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Will Cindy Be OK on Chicago Fire? We Finally Have an Answer

The Herrmann couple was hit with a curveball this season.

By Christopher Rosa
Mikami Gets Emotional About Losing Hawkins | NBC’s Chicago Fire

Christopher (David Eigenberg) and Cindy (Robyn Coffin) Herrmann have historically been one of Chicago Fire's favorite couples. They're a rock-solid pair, great parents, and have a love for each other that's palpable. However, Season 11, Episode 11 of the show (which aired January 11) threw a curveball at the twosome that may be the hardest thing they've dealt with thus far. And fans became rightfully concerned.

How to Watch

Watch Chicago Fire Wednesdays at 9/8c on NBC and next day on Peacock.

The episode started off innocuous enough: Cindy was home sick in bed with a cough, but nothing seemed severe. Christopher told her to keep resting and that he would mind the kids. Thankfully, Cindy tested negative for COVID, but when her cough persisted, Christopher decided to make an appointment to get to the bottom of things. 

To rule out all possibilities, the doctor opted to give Cindy a CT scan. By the end of the episode, we knew the diagnosis: The cough Cindy was experiencing was actually a symptom of lung cancer. 

That news, understandably, punched both Cindy and Christopher in the gut. "You gotta go check that again," Christopher told the doctor. "That can't be right because Cindy here has never smoked a cigarette in her life. And I'm a firefighter. I go into smoke and chemicals all day. I'm the one that's supposed to get lung cancer. Not her." 

"I'm afraid it doesn't always work that way," the doctor replied to Christopher, while Cindy asked, "What does it mean? What do we do next?"  

"Are you sure about this?" Christopher winced to the doctor, sounding more panicked. "It doesn't sound like you're sure." 

"I'm sure, Mr. Herrmann," the doctor said before telling the couple the next steps: "I'd like to schedule a surgery for as soon as possible."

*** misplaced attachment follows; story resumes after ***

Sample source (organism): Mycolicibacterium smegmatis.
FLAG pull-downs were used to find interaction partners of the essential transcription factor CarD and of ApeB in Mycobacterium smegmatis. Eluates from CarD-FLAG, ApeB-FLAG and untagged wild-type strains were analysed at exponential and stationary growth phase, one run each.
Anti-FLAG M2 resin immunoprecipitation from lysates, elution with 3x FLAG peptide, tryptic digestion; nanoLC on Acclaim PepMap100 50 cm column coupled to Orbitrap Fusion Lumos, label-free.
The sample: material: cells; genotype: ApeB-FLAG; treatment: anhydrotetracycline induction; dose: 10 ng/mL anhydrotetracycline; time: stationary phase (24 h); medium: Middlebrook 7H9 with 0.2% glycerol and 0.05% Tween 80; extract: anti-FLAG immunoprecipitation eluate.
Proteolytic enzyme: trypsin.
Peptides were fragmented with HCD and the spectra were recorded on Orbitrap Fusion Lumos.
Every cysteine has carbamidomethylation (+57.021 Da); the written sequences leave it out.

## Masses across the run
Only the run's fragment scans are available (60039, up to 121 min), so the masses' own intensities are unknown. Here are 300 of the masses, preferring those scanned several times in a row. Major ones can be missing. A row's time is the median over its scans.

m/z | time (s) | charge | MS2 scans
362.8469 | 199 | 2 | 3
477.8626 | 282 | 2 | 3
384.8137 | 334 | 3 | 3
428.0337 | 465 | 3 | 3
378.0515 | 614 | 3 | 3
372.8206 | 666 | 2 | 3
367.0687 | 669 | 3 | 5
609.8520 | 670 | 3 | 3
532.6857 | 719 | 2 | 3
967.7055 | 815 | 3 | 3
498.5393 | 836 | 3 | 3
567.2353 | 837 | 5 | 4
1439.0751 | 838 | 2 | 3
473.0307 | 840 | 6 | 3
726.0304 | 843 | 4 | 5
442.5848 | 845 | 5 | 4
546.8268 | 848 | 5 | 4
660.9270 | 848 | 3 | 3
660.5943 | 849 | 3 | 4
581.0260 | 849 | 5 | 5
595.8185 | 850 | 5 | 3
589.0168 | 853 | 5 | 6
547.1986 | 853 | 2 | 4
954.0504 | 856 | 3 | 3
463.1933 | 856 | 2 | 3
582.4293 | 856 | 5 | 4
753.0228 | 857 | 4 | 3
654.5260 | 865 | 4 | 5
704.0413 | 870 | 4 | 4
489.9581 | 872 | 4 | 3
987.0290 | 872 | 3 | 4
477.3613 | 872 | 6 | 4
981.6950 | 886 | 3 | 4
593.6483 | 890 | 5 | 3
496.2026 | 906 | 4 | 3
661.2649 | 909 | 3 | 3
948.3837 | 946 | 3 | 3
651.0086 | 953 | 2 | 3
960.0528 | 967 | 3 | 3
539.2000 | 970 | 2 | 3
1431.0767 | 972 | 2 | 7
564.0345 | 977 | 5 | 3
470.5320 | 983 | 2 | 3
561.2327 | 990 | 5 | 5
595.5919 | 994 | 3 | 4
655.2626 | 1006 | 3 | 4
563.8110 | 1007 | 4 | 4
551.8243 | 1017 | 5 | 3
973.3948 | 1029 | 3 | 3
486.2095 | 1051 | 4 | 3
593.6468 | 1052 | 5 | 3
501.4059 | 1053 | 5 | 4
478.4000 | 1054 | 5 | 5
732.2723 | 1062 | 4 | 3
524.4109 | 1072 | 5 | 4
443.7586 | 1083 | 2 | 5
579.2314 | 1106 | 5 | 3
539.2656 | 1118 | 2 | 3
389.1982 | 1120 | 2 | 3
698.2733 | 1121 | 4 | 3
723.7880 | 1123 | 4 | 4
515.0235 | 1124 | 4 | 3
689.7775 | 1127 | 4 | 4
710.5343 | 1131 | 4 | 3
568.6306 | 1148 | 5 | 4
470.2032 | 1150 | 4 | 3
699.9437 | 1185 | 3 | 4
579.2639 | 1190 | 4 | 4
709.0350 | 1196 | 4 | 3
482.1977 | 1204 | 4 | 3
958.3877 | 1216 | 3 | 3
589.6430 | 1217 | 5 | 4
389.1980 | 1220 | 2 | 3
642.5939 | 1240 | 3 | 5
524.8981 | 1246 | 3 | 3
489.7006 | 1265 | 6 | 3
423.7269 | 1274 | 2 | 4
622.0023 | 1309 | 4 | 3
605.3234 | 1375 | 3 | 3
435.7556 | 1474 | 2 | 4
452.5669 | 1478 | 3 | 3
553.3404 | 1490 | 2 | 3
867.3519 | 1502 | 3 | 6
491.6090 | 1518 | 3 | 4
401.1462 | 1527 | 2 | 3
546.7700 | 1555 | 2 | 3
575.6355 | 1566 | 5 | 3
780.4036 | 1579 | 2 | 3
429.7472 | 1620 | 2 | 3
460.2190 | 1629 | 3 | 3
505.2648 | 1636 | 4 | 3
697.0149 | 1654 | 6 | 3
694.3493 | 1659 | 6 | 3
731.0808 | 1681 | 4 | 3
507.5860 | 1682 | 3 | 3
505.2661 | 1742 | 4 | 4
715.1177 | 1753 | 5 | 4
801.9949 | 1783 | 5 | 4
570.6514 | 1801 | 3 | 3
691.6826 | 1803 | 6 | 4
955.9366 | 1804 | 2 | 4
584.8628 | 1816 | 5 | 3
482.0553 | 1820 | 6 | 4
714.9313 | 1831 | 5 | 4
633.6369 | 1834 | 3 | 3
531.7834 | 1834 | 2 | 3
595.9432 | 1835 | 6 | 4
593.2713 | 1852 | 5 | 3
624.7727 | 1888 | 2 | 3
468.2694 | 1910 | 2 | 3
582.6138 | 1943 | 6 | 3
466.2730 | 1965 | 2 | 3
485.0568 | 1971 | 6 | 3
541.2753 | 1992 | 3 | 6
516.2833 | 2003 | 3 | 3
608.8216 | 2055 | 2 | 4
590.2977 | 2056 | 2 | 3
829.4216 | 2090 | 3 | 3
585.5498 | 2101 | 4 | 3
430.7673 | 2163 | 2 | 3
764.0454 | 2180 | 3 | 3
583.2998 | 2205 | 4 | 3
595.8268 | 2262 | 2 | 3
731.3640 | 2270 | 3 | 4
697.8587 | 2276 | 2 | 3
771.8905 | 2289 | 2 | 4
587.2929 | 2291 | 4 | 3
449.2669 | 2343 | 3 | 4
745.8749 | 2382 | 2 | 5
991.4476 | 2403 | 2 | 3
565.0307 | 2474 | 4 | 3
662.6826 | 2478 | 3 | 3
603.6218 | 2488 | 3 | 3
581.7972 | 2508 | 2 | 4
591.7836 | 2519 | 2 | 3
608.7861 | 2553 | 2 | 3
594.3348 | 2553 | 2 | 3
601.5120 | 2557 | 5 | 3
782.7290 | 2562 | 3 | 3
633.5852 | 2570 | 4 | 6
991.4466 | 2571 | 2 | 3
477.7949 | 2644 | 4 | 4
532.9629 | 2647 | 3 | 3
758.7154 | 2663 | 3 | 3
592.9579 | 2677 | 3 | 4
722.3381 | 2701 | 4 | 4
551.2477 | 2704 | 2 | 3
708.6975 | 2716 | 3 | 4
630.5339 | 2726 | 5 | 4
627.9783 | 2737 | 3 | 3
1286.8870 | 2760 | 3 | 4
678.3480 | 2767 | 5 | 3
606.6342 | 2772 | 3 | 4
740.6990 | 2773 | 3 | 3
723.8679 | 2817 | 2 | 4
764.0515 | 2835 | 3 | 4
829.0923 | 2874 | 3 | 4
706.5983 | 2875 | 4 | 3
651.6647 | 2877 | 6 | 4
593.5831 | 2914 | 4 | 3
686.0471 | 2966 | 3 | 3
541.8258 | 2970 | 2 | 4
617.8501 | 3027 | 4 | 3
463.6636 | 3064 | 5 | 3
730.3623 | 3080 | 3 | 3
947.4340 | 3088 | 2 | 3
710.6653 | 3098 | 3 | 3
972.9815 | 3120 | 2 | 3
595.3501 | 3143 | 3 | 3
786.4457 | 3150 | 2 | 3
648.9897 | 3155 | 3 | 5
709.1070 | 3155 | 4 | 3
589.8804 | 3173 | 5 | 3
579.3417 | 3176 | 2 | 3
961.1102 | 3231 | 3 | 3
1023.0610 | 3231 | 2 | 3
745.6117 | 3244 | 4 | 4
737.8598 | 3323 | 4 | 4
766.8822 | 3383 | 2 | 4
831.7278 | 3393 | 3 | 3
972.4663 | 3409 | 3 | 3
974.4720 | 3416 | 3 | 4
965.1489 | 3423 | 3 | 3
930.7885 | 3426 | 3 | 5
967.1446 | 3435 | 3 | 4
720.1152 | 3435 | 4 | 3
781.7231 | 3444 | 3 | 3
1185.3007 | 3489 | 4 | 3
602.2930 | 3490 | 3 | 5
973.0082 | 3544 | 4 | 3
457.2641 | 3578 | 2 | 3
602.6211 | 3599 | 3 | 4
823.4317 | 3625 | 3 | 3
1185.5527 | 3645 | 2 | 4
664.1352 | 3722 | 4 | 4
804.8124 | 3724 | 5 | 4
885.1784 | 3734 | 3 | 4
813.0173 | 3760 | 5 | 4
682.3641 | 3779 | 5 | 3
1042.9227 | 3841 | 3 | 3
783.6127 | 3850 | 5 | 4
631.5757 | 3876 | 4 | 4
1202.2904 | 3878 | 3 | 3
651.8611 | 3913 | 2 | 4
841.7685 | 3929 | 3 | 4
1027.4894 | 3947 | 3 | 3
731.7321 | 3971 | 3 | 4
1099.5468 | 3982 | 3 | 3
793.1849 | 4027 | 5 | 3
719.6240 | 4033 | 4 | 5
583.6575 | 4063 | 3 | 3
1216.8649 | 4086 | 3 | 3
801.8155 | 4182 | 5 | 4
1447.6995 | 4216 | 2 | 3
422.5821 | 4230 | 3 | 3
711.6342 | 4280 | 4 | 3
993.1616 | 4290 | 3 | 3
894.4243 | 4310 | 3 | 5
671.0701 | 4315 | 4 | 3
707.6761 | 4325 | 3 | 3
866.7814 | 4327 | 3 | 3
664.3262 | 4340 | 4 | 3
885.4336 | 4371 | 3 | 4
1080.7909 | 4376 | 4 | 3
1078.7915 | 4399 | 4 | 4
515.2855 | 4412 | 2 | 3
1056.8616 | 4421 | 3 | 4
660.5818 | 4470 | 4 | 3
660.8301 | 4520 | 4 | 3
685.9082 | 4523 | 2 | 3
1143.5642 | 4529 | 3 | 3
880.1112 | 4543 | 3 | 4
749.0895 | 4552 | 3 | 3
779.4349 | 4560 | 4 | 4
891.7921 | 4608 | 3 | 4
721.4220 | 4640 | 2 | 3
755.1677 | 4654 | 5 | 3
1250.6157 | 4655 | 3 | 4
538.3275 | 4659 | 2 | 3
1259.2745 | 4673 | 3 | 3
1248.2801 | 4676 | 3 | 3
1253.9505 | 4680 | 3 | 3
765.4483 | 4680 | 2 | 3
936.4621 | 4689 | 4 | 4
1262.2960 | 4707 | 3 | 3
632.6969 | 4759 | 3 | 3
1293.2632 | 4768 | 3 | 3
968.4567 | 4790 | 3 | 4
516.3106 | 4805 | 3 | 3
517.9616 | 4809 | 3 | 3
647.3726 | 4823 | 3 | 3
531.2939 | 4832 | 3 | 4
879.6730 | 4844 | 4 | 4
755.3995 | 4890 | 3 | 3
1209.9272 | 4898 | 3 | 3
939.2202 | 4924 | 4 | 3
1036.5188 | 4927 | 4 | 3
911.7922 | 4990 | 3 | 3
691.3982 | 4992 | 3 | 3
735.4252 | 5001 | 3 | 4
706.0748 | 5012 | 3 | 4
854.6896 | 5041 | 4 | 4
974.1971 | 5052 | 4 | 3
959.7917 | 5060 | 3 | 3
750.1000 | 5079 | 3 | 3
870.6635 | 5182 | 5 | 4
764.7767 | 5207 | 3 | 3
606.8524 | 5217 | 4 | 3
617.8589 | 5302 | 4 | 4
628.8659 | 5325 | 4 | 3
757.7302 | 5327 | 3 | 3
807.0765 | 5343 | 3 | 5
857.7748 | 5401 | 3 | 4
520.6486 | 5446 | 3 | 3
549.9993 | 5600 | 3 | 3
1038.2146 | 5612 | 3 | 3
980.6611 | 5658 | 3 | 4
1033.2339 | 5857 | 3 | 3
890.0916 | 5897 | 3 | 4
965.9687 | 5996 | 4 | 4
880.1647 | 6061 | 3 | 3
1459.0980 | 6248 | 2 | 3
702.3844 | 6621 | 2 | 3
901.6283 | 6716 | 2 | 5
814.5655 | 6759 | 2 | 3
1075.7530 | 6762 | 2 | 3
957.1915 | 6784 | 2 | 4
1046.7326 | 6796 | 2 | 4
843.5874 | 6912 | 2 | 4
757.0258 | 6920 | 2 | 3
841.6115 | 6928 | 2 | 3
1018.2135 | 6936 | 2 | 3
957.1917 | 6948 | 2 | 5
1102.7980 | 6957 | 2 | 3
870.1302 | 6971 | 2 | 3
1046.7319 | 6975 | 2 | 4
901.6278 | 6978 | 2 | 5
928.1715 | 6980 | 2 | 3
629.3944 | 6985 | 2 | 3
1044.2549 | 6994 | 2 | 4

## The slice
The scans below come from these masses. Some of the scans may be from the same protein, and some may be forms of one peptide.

News like that is never easy to hear. In fact, it's arguably the worst news you can ever receive. But what does this mean for Cindy? What will happen to her? Is she going to be OK? 

In a later episode, we find out Cindy's surgery to remove the cancer went well, but they weren't able to remove all of it. That means chemotherapy has to happen. 

"Unfortunately, we weren't able to get the margins clean," the doctor says. "She made it through the surgery well, but we weren't able to get all the cancer out. We removed what we could, but we found some in the lymph nodes, too, which means we have a fight ahead of us. Next step: chemotherapy and radiation." 

We see the chemotherapy and radiation play out in Season 11, Episode 15, which aired March 1. The chemo, understandably, is taking a physical toll on Cindy—and an emotional toll on Herrmann. At one point in the episode, he breaks down crying to Ritter (Daniel Kyri) about the situation. At the end of the episode, we see Cindy reassure her husband that everything will be OK—that the doctor said these physical changes to her would happen. "Trust the process," she says, which is difficult advice for Herrmann to take. 

Robyn Coffin on Chicago Fire

In Season 11, Episode 16—which aired March 22—Cindy completes chemotherapy, and Herrmann wants to celebrate by throwing a party. Cindy wants to wait, though, until they know for sure they're at the end of this battle. Platt (Amy Morton) comes in to help the couple reach a compromise. Maybe Cindy isn't ready to have a party, but she is ready to have some fun with a wig and makeup and feel better about herself. It's the first time both she and Herrmann seem hopeful about their future. 

"We're gonna do a party, but it'll be when we get the news that all of this is really over," Cindy tells Herrmann. "Because that is going to happen. I believe that." 

In Season 11, Episode 17, Cindy finally gets the news she's been waiting for: The chemotherapy worked, and she's now cancer-free. 

Does Cindy die in Chicago Fire?

After Episode 17, the answer to this question appears to be a relieving no. Rest easy, Chi-Hards, because Cindy is going to be OK. 

Watch Chicago Fire on NBC Wednesdays at 9/8c and next day on Peacock.